Recently, congressional leaders and U.S. House Transportation and Infrastructure Committee Chairman John Mica (R-Fla.) took the necessary steps to invest in America’s transportation future by releasing the federal transportation reauthorization bill.
The proposed six-year bill outlines $35 billion in annual funding for transportation projects along with changes to current programs and processes. While this represents a decrease in financial support for transportation, it does provide a sustainable funding level through revenue paid into the Highway Trust Fund.
This bill puts America on the right track to making much-needed transportation improvements throughout the country while creating good-paying American jobs. And the faster our federal partners can match local investments, the sooner we can turn the economy around.
One area that can be an impediment to this is getting projects to construction. There are many hurdles keeping projects stuck in the development process, and I applaud Chairman Mica for including key provisions in the bill that will break down the bureaucratic barriers to project delivery and expedite project implementation.
Recommendations in the bill include making the environmental review process more efficient, integrating planning and programming approaches, and delegating the responsibility for environmental review to states.
The Senate also released an outline of its version of the transportation reauthorization bill last week, which maintains funding at current levels by utilizing resources outside the Highway Trust Fund. The outline includes elements to accelerate project delivery such as expanding the use of innovative contracting methods and allowing for early right-of-way acquisitions.
U.S. Senator Barbara Boxer (D-CA), as chair of the Senate Environmental and Public Works Committee, also needs to be commended for her attention to this important component of the next transportation bill.
While including elements in the bill that speed up the delivery process are a good start to changing the culture of micromanaging and risk aversion, we must continue to encourage Congress to ensure necessary process changes are included in the final bill.
Infrastructure projects are one of the best ways to create jobs and keep America moving, but there are many barriers that add significant delays. We can break through those barriers by implementing the recommendations from the Breaking Down Barriers initiative to help move projects forward.
Breaking Down Barriers is a national initiative led by the Orange County Transportation Authority (OCTA) to expedite project delivery, without sacrificing the environment, and accelerate the creation of more than 800,000 jobs in the U.S.
I will talk more in detail about this initiative in the coming months, but for now, we’ll keep a close eye on the progress Congress makes toward passing a transportation bill that will lay the groundwork for funding vital transportation improvements throughout the country.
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Read our METRO blog, "Carmageddon II: Off the rails" here.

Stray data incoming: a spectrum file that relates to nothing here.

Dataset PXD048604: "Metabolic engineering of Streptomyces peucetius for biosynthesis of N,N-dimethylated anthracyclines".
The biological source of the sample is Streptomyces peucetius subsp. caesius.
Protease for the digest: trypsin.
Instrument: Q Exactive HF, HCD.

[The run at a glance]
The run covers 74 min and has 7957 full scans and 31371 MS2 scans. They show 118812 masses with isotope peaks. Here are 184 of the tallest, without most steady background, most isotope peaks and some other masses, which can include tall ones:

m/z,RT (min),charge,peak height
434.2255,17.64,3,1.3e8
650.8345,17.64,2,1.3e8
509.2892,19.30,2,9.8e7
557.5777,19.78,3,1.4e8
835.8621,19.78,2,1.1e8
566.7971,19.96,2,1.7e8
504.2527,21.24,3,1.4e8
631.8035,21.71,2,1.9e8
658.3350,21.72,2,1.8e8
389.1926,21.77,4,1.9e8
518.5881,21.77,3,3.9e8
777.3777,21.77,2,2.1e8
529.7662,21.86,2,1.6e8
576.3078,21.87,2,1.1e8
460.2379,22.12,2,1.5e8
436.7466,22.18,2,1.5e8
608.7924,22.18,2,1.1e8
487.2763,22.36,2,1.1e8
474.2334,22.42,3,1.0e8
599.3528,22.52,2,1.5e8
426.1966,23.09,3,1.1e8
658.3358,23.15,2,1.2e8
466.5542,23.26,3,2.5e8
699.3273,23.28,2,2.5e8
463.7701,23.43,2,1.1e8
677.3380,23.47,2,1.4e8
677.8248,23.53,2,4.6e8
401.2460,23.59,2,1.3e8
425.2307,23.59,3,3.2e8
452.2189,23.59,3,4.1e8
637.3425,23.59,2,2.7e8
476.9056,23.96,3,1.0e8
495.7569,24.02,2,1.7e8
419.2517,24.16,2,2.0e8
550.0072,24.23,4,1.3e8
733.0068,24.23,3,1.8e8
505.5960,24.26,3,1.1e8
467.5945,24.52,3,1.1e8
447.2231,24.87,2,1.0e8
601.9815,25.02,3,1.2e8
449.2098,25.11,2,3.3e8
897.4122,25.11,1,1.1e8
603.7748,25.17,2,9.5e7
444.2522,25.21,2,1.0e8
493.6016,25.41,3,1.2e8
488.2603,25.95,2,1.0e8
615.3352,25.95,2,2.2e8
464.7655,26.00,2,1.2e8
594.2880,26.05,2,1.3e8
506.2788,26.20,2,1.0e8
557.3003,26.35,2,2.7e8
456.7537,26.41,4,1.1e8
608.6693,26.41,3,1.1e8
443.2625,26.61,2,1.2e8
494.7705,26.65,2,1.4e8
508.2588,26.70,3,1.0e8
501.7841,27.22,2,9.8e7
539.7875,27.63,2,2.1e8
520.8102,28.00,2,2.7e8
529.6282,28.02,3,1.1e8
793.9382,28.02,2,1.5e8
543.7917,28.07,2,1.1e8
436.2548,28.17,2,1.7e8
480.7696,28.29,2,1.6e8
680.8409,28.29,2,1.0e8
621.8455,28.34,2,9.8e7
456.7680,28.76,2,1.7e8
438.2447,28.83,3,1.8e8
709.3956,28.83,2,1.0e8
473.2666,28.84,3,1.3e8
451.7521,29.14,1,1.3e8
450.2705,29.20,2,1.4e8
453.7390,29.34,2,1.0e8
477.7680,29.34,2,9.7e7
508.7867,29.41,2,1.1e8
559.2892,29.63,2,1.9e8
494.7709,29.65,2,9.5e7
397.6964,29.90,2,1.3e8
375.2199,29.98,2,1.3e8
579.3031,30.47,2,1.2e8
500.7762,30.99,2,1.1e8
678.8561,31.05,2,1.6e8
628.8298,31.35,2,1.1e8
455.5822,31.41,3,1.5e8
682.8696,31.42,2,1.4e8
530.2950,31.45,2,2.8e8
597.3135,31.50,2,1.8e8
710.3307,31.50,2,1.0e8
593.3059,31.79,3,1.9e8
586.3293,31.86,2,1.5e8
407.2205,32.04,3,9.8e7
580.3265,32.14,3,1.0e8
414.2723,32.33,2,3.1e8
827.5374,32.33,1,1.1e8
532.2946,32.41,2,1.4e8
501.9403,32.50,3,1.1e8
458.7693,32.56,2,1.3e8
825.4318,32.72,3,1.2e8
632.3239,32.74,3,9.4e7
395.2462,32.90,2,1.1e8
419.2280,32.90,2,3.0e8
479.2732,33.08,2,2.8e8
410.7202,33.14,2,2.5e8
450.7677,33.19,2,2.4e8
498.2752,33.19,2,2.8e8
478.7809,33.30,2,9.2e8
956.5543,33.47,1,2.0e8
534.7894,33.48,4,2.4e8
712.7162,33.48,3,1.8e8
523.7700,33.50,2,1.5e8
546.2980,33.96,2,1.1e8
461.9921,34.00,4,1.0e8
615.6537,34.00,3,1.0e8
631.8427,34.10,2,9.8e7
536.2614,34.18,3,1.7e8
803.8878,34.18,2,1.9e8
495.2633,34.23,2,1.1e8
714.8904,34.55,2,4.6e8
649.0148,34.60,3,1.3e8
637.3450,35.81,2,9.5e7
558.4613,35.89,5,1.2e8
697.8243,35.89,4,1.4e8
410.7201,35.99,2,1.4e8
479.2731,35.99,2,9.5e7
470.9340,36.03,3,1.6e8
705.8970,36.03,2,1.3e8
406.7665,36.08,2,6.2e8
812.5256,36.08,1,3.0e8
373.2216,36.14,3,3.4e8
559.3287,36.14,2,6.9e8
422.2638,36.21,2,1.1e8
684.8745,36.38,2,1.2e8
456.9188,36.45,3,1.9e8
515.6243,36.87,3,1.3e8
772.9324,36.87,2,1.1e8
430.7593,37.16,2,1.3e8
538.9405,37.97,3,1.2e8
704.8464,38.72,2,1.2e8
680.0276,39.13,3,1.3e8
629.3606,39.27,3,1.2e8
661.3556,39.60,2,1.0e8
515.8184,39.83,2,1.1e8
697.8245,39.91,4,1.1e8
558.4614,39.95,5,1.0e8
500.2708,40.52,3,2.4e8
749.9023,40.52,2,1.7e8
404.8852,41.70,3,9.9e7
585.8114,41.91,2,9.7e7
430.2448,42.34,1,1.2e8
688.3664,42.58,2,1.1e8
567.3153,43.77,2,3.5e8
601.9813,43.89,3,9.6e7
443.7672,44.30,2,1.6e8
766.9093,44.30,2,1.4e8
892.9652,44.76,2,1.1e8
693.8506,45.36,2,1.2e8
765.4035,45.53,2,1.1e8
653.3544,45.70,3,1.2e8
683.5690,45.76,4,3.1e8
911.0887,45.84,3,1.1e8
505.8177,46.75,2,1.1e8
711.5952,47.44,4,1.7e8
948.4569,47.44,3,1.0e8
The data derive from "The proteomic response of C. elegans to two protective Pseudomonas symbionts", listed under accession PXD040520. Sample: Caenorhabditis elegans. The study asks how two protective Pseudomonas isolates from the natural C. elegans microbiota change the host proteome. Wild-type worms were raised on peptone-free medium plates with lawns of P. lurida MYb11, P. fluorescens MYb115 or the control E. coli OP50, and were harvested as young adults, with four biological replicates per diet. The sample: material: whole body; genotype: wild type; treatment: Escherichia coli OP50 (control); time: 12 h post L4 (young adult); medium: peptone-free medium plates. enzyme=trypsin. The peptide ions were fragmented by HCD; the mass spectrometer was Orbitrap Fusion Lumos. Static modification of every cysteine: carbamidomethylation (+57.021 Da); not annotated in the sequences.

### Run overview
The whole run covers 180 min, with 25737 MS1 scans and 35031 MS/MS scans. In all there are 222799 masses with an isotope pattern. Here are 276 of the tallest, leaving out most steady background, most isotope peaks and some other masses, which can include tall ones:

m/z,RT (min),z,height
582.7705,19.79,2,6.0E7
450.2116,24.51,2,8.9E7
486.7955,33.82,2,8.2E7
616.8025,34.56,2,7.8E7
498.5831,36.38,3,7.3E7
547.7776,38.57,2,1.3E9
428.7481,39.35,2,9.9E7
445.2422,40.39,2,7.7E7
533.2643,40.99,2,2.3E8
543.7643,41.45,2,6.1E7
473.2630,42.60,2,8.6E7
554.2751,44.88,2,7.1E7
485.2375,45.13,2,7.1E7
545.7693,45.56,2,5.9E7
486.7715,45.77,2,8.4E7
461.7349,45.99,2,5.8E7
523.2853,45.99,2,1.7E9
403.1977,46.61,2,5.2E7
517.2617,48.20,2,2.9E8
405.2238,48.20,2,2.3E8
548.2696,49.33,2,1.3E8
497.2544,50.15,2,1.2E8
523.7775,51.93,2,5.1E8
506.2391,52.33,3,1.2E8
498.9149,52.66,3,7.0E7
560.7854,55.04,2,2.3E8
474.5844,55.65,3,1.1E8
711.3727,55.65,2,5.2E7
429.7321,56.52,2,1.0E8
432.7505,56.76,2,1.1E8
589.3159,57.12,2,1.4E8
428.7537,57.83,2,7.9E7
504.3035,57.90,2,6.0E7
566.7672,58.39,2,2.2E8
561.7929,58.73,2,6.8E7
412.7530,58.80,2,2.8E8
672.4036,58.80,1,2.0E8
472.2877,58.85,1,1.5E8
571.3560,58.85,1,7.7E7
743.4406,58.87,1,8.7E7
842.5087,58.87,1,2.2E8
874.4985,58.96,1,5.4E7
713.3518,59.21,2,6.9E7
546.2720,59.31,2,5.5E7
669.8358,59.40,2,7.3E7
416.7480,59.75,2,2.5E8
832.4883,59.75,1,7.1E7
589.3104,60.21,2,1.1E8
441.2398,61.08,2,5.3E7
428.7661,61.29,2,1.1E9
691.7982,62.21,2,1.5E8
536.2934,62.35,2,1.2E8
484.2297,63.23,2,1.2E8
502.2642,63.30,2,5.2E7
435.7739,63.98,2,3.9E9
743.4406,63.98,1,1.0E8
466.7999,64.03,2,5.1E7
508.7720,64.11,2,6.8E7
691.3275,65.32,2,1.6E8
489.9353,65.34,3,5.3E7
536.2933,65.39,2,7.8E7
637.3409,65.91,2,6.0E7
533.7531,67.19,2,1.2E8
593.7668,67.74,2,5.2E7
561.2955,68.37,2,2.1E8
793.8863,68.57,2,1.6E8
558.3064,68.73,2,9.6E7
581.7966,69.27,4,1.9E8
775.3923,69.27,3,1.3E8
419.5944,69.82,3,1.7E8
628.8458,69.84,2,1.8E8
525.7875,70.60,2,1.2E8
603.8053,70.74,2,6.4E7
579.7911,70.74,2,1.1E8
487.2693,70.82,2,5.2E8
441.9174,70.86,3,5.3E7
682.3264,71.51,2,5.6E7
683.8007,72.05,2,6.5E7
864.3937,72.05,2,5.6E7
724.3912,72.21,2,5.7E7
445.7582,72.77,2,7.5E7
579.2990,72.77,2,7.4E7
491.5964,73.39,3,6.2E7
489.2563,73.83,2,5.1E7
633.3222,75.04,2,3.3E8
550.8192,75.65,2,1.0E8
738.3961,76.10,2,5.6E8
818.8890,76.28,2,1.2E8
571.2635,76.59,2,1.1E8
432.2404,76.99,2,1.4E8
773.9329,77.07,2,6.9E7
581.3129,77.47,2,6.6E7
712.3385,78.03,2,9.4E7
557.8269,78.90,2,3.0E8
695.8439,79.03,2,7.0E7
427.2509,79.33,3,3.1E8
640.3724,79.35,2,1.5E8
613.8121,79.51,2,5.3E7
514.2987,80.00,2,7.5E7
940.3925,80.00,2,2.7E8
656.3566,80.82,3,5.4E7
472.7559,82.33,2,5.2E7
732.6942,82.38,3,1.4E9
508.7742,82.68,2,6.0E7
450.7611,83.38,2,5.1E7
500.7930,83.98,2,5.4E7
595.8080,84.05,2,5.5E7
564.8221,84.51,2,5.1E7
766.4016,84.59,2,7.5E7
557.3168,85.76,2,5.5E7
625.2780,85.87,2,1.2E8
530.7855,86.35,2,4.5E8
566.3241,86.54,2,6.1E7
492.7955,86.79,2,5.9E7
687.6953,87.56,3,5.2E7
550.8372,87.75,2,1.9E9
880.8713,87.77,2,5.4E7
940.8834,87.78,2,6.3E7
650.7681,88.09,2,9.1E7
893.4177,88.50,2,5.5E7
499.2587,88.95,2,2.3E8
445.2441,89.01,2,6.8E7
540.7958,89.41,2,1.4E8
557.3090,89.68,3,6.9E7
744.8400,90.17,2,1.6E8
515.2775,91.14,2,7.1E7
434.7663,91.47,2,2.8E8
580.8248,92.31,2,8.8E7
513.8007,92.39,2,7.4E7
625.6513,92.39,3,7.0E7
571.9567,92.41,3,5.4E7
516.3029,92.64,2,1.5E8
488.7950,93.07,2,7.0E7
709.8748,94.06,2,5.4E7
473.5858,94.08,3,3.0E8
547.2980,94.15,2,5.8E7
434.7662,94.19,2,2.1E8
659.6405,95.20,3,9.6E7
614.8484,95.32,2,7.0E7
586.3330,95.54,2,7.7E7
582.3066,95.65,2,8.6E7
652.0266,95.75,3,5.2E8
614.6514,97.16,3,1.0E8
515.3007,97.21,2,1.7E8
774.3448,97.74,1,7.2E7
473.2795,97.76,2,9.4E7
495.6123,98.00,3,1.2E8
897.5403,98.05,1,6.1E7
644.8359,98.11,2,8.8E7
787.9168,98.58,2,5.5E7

As the world changes with the rapid advancement of connected devices and technologies, so must the transportation industry. In a business area where change is sluggish, DOTs across the country must adapt quickly to the evolving technologies that are going to impact their operations and budget. There are at least three technologies that will have immense impact over the next two decades on how we travel and how state transportation departments react to provide mobility — connectedness, big data and automation.
Around the world, artwork of all forms adorns transportation centers, stations and bus shelters. While many of these statues, paintings, mosaics and sculptures are permanently installed as part of a station’s architecture, transportation organizations can use their spaces for art exhibitions that not only make transit hubs more aesthetically pleasing for commuters, but also inspire budding artists. The Southeastern Pennsylvania Transportation Authority (SEPTA) recently partnered with two organizations to showcase the artistic talent of youth from the Greater Philadelphia region and around the world.
One might think with the hustle and bustle of the holiday season and passengers carrying more packages than usual on buses, trains and trolleys, transit organizations’ lost and found departments could be busier than usual. For large authorities like the Southeastern Pennsylvania Transportation Authority, the lost and found bins are often full throughout the year, not just during the Christmas season.
A man climbs into the cab of a tractor trailer, hauling himself into the massive driver’s seat and shutting the door behind him as if settling into a captain’s chair.
The steering wheel is massive, evoking the wheel of a mighty sailing ship even at it protruds from a dashboard covered in electronic controls and sleek digital displays. The driver engages the engine and, with a few button presses, the truck rumbles to life.
Watching the scenery pass by out the driver’s side window
The number of younger people getting drivers’ licenses has continually declined since 1996 and that adults between the ages of 20 to 30 are more likely to stay in cities rather than move to suburbs, according to the United States Public Interest Research Group. This data, then, would indicate that the millennial generation (the largest generation) is a major contributor to the surge in ridership transportation organizations across the country are experiencing.